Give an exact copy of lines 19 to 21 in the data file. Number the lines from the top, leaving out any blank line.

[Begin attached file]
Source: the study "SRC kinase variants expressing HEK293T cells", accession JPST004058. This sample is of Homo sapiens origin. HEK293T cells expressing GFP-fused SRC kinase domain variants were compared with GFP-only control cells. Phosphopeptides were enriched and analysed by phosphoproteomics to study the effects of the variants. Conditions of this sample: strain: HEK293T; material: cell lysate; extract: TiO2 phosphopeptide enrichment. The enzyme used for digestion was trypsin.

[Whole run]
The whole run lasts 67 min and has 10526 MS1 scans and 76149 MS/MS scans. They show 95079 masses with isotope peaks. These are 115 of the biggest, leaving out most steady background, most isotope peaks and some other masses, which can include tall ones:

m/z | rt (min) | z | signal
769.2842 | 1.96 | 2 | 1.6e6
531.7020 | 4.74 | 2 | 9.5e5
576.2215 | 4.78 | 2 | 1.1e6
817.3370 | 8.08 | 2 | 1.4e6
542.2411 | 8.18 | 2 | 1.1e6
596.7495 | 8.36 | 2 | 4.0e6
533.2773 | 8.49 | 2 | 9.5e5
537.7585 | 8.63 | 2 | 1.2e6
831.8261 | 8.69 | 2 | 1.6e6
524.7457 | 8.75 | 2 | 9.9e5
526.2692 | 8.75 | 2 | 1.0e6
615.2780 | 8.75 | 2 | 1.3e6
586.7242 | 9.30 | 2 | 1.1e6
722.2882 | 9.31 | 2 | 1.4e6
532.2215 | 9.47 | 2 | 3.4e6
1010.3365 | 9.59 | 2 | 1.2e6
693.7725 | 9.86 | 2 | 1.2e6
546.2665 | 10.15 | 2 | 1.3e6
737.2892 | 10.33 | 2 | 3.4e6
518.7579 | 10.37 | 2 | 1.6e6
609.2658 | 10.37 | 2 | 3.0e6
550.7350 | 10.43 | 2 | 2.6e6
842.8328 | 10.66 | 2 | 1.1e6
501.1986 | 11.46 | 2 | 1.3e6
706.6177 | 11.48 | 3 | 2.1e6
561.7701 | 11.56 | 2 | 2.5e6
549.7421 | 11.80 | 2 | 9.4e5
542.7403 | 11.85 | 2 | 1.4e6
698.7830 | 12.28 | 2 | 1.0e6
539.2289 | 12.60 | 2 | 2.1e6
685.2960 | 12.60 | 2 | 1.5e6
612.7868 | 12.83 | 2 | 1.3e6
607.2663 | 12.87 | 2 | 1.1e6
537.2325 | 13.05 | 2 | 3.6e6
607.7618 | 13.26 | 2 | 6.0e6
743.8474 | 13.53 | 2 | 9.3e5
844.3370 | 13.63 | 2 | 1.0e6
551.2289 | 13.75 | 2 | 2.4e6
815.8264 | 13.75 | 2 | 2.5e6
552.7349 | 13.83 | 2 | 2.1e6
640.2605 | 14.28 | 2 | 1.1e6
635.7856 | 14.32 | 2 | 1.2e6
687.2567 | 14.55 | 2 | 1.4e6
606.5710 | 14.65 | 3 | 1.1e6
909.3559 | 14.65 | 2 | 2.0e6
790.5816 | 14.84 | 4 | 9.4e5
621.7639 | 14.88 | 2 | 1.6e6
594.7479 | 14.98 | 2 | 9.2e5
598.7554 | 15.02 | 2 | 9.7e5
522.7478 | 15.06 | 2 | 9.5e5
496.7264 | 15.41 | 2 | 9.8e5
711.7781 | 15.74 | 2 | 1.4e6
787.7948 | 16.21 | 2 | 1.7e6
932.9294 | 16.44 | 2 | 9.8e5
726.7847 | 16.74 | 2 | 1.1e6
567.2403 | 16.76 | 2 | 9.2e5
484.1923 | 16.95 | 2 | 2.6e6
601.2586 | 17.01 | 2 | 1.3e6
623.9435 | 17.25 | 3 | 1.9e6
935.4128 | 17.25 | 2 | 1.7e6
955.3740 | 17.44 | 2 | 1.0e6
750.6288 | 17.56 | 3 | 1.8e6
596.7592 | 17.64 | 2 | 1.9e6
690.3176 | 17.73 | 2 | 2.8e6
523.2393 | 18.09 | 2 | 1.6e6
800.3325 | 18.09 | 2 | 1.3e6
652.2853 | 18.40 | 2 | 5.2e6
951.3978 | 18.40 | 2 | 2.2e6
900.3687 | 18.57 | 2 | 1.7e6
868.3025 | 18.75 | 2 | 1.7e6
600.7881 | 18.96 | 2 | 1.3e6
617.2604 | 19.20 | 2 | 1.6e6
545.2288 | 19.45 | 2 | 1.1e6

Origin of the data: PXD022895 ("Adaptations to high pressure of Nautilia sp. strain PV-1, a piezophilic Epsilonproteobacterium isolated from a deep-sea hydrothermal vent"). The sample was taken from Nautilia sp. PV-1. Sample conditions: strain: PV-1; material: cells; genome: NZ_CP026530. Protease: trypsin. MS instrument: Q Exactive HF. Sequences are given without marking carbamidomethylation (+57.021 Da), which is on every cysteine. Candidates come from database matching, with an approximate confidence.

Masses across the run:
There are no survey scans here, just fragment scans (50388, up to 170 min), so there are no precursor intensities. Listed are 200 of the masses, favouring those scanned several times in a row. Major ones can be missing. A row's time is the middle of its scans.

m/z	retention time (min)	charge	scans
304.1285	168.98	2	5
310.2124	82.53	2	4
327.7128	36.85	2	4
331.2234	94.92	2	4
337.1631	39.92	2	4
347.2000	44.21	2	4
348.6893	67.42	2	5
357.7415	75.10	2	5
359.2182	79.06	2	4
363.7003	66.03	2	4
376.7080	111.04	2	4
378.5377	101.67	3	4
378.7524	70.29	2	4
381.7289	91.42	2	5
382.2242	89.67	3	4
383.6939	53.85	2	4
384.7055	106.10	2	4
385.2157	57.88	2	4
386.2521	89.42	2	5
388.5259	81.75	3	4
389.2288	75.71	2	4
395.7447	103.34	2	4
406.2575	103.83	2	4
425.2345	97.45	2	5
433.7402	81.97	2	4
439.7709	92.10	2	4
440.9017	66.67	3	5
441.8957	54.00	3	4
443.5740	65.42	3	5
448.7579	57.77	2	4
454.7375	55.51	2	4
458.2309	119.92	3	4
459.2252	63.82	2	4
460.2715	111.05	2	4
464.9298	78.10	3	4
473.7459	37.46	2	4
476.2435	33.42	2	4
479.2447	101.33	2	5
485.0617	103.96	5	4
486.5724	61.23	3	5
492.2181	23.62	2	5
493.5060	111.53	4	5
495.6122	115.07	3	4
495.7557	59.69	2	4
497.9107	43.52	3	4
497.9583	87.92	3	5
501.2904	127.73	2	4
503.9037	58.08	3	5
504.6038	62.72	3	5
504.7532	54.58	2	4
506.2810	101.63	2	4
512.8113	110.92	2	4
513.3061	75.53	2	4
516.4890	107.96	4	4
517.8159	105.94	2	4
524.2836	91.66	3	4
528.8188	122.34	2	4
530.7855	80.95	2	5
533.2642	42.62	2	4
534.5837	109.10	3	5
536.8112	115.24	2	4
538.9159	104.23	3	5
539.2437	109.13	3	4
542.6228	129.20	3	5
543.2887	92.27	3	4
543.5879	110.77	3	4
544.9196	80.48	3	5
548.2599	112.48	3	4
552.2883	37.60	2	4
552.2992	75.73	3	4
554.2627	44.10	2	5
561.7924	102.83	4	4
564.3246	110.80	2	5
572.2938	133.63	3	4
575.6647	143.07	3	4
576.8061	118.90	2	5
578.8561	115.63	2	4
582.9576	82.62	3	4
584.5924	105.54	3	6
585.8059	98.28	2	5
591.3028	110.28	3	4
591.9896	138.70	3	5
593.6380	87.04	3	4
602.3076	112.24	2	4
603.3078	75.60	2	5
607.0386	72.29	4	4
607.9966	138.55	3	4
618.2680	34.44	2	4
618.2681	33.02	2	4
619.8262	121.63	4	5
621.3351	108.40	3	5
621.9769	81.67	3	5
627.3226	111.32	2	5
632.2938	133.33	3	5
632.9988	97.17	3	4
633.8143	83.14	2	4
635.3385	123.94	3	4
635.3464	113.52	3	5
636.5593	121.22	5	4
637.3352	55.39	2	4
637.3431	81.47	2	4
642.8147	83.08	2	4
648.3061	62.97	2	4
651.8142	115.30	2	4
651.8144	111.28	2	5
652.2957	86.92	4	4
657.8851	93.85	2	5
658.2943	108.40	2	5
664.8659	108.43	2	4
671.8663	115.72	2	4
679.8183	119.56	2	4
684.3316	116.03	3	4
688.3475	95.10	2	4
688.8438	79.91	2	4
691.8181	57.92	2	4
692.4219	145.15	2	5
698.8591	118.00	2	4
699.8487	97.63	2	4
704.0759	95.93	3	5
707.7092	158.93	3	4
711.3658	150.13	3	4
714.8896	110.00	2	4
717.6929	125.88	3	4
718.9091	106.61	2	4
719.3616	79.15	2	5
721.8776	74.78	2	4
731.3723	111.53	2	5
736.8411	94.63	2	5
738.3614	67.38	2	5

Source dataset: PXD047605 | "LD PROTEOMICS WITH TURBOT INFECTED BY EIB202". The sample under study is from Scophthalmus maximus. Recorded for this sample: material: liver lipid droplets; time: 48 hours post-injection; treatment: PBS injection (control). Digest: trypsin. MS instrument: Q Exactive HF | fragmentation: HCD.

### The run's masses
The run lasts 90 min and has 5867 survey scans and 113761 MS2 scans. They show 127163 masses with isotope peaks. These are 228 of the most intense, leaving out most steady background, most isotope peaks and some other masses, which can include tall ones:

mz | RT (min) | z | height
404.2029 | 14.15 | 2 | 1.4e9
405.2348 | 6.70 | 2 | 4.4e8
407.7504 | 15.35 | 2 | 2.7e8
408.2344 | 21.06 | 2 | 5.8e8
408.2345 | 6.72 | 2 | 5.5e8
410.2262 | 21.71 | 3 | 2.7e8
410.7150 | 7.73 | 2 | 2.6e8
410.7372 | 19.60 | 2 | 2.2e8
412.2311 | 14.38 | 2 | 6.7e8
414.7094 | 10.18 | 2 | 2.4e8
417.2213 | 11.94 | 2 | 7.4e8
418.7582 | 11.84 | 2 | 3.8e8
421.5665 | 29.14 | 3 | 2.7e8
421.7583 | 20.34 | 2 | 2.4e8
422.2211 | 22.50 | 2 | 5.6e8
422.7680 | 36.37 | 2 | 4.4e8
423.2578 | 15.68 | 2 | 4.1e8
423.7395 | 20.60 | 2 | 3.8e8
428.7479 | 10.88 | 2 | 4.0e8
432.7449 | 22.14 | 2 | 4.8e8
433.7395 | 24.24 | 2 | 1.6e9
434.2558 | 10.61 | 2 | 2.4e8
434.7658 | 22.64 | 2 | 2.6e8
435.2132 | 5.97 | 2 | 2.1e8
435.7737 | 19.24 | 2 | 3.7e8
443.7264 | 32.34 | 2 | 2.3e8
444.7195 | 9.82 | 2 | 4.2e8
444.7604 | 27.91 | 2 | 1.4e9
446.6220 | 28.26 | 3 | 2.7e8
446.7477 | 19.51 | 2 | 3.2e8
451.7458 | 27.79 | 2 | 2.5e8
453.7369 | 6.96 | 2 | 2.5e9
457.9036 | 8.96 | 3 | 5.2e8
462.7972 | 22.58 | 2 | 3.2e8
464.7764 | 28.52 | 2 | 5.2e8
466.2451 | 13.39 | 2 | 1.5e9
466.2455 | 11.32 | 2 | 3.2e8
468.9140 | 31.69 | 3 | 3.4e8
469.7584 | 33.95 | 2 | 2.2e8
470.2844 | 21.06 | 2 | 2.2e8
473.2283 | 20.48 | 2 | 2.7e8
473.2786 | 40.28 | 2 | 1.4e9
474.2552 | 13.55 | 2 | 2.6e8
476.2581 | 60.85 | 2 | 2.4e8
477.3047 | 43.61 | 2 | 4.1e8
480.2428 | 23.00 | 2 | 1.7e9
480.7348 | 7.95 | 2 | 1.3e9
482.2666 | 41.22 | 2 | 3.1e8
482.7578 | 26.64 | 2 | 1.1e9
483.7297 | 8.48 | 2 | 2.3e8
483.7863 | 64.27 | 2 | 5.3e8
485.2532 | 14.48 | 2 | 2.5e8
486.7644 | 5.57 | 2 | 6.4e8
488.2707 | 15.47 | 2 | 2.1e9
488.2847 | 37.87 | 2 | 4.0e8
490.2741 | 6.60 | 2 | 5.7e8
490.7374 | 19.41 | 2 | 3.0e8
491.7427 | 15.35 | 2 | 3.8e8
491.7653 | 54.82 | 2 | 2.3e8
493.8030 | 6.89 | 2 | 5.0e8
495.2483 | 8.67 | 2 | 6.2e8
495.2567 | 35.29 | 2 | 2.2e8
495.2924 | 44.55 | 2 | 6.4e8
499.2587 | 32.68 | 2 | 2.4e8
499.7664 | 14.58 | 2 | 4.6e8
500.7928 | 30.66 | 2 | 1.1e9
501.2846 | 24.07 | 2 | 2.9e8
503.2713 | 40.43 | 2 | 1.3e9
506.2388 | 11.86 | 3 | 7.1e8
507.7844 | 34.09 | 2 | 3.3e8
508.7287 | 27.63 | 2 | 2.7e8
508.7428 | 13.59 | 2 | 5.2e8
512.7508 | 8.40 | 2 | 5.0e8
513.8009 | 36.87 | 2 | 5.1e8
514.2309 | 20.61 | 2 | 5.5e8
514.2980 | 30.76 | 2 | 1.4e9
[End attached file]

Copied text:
532.2215 | 9.47 | 2 | 3.4e6
1010.3365 | 9.59 | 2 | 1.2e6
693.7725 | 9.86 | 2 | 1.2e6